Picture this scenario: You, the instructional designer, are talking to a client about a new eLearning project. She describes an activity. You start to write down what she’s saying, but you stop yourself. Instead, you sketch out a series of screens. You sketch the same content as it would appear on a desktop screen (horizontal) and on a tablet or smartphone held vertically. She quickly realizes that she needs less text and a different graphic.
Guild Master Nick Floro is a passionate advocate of this method of scoping out a project. It’s called “wireframing,” and (he claims) it works even if you have zero artistic talent. “Wireframing is a great way to prepare the stakeholder and your team for what needs to be created. It allows you to test a concept and analyze what is possible,” Floro said.
A wireframe focuses on how space is allocated to different types of content: text, images, menus, buttons. It illustrates intended functionality and behaviors. A series of wireframe sketches can show the navigation and relationships between pages or how a single page will look on different devices—a laptop, a tablet, and a smartphone, for example.
In an earlier interview, Floro described the process like
this: “If you write down those notes in bullets, it looks good, and
you’re repeating it back to them [the client]. But if you sketch the idea, and
they’re saying that they want a picture, but they don’t have an idea what the [quiz]
question is. It might be two words or three paragraphs. Because you don’t have
the data when you start to sketch, you show them: You have some squiggly lines
representing a short question and some squiggly lines representing a long
question. They are able to visualize what will happen if I deliver this to a
phone vs. a tablet vs. a computer. How much real estate do we have
to work with?”
Figure 1: Wireframes show how space is allotted
In a nutshell, wireframing is sketching, rather than using words, to outline a project, imagine its screens and layouts, and see the eLearning begin to take shape. Especially now, when most eLearning has to work on multiple devices, it is essential to visualize the same content on different-sized screens and to imagine the horizontal as well as vertical layouts. A wireframe is easier to adapt and change than a prototype, so it’s a low-risk place to start conceptualizing an eLearning project. It’s easy to review the design with a client—and to tweak, update, or toss and start over—before too much time, effort, or budget is burned on development.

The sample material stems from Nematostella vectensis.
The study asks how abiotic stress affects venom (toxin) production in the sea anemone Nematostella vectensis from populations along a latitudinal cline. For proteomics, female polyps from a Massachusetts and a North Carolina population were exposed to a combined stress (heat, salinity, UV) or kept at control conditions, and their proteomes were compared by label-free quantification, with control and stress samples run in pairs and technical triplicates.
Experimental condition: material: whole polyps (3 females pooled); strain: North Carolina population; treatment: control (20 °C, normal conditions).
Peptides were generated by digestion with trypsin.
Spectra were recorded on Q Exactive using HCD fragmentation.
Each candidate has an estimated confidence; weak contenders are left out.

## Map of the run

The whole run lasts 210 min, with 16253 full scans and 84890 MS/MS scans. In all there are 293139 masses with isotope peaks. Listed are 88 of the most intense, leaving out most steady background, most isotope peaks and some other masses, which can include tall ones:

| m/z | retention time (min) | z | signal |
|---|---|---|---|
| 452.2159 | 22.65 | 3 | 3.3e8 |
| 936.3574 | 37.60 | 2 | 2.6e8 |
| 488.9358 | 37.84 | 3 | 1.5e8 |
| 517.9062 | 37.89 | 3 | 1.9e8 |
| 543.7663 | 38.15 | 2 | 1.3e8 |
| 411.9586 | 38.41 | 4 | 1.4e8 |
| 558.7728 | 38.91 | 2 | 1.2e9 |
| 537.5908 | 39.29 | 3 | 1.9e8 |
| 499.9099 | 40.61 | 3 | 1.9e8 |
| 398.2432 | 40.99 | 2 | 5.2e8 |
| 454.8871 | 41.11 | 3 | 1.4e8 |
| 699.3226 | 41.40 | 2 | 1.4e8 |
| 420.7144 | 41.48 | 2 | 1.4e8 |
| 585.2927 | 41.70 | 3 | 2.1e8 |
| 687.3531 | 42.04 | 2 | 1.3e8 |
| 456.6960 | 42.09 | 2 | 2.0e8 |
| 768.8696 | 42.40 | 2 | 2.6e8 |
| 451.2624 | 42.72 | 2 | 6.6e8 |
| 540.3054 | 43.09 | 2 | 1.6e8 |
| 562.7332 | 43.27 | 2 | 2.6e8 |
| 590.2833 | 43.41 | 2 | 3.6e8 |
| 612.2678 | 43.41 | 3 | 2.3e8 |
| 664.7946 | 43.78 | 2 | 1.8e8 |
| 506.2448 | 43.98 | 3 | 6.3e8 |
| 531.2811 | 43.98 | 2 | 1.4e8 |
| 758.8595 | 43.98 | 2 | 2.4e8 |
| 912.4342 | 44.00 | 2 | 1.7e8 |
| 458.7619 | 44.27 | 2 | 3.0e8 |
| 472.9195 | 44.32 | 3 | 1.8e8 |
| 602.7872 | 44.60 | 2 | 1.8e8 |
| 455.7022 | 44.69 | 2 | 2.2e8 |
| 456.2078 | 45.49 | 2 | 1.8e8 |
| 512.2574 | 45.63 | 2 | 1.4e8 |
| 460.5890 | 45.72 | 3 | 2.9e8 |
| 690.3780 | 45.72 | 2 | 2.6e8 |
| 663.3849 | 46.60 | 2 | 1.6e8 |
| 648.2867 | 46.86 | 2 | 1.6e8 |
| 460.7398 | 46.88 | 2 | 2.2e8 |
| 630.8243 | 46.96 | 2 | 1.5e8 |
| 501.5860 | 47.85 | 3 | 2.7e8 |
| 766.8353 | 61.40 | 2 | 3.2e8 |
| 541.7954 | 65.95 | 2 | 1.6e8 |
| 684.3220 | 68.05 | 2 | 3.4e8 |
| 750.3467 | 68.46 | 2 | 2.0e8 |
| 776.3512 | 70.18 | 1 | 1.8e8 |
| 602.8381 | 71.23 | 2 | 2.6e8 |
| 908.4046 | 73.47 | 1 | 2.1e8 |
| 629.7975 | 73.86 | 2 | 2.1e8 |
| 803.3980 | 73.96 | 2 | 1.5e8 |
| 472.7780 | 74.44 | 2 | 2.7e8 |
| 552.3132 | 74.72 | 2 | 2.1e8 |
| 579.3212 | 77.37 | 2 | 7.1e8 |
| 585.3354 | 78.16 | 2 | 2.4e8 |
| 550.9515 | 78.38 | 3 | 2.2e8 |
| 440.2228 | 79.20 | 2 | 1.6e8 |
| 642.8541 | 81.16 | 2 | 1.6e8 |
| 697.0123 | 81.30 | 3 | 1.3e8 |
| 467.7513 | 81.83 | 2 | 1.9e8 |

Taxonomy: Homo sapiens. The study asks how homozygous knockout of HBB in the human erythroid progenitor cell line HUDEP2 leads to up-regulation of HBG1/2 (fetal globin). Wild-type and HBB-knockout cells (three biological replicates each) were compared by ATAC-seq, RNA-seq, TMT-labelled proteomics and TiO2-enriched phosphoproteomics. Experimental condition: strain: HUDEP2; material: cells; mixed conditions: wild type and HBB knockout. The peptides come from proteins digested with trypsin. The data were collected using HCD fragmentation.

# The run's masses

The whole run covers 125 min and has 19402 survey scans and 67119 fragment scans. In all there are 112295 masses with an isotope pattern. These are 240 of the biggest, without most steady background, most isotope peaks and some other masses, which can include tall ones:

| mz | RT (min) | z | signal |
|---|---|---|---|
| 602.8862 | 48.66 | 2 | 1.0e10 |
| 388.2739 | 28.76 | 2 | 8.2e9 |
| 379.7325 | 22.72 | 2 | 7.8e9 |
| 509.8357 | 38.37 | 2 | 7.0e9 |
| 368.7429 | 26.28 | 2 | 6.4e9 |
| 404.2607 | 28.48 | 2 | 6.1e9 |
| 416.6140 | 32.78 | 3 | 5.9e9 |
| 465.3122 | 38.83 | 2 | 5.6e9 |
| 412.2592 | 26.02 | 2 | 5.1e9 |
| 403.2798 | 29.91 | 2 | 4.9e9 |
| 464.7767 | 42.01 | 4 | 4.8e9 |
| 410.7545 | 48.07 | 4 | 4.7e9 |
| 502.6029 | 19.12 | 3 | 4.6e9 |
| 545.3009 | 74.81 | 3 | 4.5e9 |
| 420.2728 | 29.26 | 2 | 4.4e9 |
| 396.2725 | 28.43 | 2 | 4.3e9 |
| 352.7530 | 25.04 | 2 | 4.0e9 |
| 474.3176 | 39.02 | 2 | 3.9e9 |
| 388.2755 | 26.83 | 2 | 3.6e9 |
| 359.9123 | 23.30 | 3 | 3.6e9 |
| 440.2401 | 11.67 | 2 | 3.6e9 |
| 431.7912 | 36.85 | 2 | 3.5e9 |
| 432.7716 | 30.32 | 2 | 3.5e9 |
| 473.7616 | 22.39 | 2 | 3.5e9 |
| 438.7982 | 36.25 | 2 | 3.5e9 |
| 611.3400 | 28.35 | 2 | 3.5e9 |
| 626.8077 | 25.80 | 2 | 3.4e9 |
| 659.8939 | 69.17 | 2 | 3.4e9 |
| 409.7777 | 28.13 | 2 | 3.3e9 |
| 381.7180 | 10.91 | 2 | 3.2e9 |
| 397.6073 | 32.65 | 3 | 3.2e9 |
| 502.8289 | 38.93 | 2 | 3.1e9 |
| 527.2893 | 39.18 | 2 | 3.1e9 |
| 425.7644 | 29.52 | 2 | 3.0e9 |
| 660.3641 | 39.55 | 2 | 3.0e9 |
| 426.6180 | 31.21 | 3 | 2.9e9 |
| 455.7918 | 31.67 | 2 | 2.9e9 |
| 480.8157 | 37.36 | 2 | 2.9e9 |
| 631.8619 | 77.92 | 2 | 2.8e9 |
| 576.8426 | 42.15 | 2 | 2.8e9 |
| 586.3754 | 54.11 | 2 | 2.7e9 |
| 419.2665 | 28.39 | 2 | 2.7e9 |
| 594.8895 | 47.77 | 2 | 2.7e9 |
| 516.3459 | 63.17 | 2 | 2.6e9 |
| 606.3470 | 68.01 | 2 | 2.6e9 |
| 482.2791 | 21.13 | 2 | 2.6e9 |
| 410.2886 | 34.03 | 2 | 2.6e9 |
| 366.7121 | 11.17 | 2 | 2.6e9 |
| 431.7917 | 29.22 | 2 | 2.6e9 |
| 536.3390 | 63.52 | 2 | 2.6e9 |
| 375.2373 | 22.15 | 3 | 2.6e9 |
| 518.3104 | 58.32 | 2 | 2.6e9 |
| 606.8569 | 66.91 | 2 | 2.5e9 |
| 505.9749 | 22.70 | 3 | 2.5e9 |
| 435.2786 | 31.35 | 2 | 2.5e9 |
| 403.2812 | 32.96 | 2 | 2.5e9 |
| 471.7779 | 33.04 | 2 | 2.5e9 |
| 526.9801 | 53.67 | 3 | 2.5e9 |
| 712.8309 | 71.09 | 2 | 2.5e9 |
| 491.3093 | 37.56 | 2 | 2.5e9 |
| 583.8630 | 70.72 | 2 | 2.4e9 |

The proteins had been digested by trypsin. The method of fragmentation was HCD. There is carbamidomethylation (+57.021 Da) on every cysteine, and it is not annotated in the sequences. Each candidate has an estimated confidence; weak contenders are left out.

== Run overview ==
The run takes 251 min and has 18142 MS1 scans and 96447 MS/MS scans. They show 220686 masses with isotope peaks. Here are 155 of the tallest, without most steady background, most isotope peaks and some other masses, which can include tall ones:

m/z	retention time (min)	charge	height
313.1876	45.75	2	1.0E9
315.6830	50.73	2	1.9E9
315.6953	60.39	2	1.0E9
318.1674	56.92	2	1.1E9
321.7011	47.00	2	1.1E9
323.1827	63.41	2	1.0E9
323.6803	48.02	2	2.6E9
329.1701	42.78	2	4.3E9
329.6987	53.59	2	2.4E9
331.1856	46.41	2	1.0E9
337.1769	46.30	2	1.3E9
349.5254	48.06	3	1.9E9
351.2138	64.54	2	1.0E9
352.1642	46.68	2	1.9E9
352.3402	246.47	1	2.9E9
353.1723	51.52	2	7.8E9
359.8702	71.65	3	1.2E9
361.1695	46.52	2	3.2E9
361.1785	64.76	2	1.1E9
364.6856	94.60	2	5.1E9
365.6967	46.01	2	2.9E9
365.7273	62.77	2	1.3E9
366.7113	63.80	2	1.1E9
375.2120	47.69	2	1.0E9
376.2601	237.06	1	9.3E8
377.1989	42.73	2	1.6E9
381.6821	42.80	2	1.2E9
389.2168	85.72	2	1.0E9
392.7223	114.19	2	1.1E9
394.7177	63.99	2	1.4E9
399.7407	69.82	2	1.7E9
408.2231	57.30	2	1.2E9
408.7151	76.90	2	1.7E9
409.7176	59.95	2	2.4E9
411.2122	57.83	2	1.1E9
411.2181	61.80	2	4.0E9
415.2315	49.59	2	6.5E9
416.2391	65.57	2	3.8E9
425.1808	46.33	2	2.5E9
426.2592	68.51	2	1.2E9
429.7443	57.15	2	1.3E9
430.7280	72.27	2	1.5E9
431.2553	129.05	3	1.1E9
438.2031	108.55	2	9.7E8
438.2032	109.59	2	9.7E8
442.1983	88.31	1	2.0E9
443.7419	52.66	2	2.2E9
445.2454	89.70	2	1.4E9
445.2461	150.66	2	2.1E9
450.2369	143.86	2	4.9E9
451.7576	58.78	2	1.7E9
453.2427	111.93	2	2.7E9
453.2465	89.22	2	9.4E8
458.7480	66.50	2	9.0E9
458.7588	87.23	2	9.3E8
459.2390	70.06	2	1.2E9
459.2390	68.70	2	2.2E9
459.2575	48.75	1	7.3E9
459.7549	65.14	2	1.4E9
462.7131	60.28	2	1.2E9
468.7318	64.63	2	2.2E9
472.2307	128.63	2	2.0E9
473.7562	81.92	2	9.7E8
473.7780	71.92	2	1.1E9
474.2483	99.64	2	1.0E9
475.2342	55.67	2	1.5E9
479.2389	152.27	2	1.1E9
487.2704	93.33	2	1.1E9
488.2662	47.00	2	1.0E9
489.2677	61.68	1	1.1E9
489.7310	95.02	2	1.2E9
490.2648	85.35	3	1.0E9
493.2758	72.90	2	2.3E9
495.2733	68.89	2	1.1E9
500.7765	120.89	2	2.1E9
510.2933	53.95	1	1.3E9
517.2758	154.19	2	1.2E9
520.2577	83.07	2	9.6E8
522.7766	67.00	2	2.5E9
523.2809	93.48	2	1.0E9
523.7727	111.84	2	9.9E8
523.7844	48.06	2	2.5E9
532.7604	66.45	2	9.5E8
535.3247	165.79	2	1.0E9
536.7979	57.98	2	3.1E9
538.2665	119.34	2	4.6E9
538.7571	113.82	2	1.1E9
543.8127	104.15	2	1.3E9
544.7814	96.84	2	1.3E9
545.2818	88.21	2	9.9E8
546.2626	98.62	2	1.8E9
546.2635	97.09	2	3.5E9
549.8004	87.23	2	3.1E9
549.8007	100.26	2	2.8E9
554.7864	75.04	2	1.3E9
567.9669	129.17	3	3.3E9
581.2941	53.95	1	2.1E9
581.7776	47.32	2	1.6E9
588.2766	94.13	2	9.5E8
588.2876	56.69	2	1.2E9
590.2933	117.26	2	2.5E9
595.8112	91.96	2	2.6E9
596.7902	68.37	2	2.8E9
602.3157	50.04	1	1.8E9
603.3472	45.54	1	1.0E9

A caveat: Wireframes are relatively simple. Some clients will not fully understand the concept or functionality they illustrate. Even so, wireframes are an excellent first step in the design and development process.
You can sketch the wireframe by hand, use a template (one that shows the different screen sizes and orientations, for example), or use a tool. “There are so many tools today to get started, from PowerPoint or Keynote to Marvel App to InVision to Proto.io to Adobe Experience Design,” Floro said.
From the wireframe or sketch, the next step is a prototype—a working model of the bare-bones product. (See “MVP Is the Key to Agile Project Management” for more on prototyping.) Floro says that sketching aids in communication—all the parties can tell if they are imagining the product the same way. He even created an online resource to help IDs get started.“Look at using it [wireframing] to start to gather audience feedback and input, where you can walk them through the concept and then ask them what works, what doesn’t, what would be helpful,” Floro said. “Use that to quickly iterate and build the next version. Once everyone is on the same page, move into building a working prototype, gather feedback, iterate—and then move into development.”